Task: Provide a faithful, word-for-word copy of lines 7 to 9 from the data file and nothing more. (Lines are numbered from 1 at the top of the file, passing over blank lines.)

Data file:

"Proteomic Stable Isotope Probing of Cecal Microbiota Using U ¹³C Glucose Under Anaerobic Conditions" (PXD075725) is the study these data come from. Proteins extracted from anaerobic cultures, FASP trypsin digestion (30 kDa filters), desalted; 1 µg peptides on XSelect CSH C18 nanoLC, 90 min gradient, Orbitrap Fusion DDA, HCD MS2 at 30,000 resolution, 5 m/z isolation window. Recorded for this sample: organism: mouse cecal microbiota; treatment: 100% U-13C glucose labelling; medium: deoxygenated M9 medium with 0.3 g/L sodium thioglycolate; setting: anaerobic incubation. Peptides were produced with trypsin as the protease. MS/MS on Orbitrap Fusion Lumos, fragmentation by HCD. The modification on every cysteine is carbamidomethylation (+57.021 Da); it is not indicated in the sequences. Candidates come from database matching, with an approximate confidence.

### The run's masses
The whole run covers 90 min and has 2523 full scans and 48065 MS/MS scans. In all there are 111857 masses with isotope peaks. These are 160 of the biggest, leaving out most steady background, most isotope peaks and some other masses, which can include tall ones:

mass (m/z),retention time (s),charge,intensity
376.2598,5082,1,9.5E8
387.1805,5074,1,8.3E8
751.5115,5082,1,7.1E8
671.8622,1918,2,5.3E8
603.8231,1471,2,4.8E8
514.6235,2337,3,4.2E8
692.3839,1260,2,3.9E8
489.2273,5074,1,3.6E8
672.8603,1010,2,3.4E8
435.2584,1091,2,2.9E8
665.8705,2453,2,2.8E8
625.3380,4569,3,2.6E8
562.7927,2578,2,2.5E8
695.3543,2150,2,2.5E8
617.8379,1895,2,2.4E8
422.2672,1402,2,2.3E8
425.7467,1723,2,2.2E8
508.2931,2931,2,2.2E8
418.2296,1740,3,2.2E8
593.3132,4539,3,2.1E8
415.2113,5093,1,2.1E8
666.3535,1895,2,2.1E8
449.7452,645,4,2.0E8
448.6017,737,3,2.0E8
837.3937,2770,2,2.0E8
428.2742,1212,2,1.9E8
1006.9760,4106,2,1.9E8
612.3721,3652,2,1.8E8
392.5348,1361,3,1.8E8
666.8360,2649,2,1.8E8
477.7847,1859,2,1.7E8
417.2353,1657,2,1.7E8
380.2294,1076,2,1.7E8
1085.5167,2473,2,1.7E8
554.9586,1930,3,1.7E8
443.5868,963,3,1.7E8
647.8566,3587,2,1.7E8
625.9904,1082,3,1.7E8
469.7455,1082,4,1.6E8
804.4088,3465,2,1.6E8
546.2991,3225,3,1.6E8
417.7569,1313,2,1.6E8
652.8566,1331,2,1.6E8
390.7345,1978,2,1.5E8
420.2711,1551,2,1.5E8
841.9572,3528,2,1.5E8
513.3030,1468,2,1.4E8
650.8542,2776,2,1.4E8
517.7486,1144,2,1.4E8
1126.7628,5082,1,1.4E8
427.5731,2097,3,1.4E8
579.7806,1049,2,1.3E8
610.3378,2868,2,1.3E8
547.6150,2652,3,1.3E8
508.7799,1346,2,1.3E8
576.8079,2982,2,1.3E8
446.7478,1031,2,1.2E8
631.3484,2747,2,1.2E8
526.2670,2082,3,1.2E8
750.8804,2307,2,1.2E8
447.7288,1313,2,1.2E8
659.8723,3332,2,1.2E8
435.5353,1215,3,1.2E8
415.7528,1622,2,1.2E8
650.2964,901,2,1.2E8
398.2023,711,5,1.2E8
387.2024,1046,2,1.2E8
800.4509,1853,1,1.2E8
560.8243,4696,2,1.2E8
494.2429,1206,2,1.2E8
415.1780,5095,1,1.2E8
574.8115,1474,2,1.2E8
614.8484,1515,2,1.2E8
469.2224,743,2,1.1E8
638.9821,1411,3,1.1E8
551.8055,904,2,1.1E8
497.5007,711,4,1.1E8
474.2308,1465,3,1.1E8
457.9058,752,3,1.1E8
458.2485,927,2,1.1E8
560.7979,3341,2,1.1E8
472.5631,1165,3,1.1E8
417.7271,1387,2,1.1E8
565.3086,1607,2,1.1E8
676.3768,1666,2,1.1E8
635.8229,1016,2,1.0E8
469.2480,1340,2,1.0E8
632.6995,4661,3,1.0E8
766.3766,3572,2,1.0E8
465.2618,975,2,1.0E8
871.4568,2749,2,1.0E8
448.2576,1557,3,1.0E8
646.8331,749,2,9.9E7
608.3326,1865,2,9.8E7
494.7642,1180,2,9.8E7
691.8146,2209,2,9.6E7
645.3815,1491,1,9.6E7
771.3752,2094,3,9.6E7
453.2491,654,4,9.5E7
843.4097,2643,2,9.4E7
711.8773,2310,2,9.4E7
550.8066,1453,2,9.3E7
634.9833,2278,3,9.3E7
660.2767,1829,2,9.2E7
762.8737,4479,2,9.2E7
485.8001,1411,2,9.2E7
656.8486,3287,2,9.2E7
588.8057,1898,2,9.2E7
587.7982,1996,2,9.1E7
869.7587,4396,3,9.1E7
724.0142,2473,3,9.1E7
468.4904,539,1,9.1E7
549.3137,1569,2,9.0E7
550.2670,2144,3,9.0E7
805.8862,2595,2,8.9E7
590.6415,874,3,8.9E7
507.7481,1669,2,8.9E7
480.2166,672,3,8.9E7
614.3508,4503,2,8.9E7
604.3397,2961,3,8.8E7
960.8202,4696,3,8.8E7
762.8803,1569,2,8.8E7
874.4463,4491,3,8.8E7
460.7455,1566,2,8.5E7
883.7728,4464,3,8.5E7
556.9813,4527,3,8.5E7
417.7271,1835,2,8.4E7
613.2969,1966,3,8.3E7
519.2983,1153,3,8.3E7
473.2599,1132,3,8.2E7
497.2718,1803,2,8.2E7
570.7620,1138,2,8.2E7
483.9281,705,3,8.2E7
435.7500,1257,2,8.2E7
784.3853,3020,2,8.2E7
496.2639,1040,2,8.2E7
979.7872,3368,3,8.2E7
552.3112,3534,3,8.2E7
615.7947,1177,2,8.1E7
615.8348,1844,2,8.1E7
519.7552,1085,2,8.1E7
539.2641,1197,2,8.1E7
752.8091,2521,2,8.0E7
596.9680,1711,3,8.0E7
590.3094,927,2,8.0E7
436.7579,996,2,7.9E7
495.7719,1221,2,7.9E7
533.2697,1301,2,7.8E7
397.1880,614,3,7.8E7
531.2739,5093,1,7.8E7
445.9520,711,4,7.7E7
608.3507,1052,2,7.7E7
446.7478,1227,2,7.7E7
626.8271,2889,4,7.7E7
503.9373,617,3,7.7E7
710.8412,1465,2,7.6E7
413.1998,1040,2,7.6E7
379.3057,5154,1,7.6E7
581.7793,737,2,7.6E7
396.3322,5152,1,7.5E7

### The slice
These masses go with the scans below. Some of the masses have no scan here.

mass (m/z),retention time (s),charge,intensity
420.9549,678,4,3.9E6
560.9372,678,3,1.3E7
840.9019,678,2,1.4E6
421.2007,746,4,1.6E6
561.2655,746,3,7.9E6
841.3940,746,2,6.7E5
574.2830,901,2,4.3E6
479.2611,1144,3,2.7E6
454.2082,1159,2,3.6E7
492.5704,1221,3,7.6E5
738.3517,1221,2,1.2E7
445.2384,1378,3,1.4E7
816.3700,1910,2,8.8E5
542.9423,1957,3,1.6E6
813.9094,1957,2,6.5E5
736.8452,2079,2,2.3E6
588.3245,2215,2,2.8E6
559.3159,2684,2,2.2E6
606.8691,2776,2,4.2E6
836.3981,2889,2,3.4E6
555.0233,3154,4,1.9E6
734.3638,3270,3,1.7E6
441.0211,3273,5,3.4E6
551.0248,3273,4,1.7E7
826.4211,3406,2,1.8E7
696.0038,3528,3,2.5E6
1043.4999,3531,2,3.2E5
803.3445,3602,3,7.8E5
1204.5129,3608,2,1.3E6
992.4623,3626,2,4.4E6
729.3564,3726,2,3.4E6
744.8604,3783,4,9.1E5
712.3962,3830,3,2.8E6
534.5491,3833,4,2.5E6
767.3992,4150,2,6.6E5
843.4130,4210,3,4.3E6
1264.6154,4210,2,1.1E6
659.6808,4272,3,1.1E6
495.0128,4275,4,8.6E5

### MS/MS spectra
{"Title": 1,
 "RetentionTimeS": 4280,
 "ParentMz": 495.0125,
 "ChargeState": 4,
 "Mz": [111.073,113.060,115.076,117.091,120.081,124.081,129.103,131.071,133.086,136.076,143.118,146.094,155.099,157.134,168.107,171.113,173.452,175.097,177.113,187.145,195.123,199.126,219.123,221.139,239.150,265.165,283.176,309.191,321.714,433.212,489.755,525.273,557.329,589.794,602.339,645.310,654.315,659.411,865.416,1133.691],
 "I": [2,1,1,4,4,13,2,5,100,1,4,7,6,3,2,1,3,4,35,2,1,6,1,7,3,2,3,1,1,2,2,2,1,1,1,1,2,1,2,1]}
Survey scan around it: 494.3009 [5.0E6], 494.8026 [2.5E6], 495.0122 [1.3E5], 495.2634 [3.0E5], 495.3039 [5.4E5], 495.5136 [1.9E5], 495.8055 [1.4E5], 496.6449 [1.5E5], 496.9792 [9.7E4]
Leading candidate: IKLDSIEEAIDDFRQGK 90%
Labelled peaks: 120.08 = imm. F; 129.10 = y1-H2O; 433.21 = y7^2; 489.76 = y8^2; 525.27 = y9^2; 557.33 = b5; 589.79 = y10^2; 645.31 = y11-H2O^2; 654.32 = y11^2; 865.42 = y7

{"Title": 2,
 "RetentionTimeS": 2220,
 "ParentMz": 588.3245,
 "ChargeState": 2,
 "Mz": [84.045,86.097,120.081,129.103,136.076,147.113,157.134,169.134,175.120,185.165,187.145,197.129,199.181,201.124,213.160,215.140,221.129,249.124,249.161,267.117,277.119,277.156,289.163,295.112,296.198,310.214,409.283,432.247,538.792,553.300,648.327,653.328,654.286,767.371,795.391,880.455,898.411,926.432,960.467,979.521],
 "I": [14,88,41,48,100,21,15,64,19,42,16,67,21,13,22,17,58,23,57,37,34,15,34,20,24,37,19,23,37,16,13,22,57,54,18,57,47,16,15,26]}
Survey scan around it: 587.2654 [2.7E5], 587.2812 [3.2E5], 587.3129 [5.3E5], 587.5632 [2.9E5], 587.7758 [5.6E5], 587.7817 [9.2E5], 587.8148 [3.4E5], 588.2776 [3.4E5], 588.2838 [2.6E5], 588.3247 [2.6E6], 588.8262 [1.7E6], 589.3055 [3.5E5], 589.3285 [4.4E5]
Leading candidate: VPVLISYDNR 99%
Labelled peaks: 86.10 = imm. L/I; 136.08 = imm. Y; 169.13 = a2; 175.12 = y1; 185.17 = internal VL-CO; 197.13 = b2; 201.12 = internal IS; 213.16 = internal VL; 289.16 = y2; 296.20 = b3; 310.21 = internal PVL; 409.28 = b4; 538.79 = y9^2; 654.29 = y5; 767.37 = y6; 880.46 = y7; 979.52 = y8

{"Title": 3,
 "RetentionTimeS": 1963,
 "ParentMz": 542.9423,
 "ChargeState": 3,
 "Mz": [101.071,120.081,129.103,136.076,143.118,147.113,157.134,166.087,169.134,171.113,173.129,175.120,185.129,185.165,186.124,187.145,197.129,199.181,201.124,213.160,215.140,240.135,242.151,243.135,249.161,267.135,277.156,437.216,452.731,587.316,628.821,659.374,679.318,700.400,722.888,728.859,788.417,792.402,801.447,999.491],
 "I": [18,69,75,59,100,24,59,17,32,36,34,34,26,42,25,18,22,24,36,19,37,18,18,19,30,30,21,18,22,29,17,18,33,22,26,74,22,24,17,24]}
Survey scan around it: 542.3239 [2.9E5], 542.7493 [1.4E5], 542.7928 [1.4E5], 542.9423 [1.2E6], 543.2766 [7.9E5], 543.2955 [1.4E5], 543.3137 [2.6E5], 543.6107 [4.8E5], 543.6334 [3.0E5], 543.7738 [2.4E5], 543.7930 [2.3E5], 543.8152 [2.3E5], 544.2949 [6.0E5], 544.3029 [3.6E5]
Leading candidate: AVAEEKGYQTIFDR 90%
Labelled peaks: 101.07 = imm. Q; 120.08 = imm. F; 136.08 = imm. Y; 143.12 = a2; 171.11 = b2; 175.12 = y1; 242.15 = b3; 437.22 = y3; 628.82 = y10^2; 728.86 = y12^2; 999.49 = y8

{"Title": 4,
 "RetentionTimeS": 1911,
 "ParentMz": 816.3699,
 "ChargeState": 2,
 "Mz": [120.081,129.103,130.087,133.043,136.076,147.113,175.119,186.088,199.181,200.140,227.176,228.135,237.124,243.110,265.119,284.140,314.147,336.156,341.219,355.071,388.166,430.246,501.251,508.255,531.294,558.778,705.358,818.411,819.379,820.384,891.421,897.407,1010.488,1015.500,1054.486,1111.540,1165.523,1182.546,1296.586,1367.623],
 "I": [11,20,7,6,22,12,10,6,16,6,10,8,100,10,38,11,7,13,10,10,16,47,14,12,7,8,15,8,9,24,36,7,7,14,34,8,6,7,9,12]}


751.5115,5082,1,7.1E8
671.8622,1918,2,5.3E8
603.8231,1471,2,4.8E8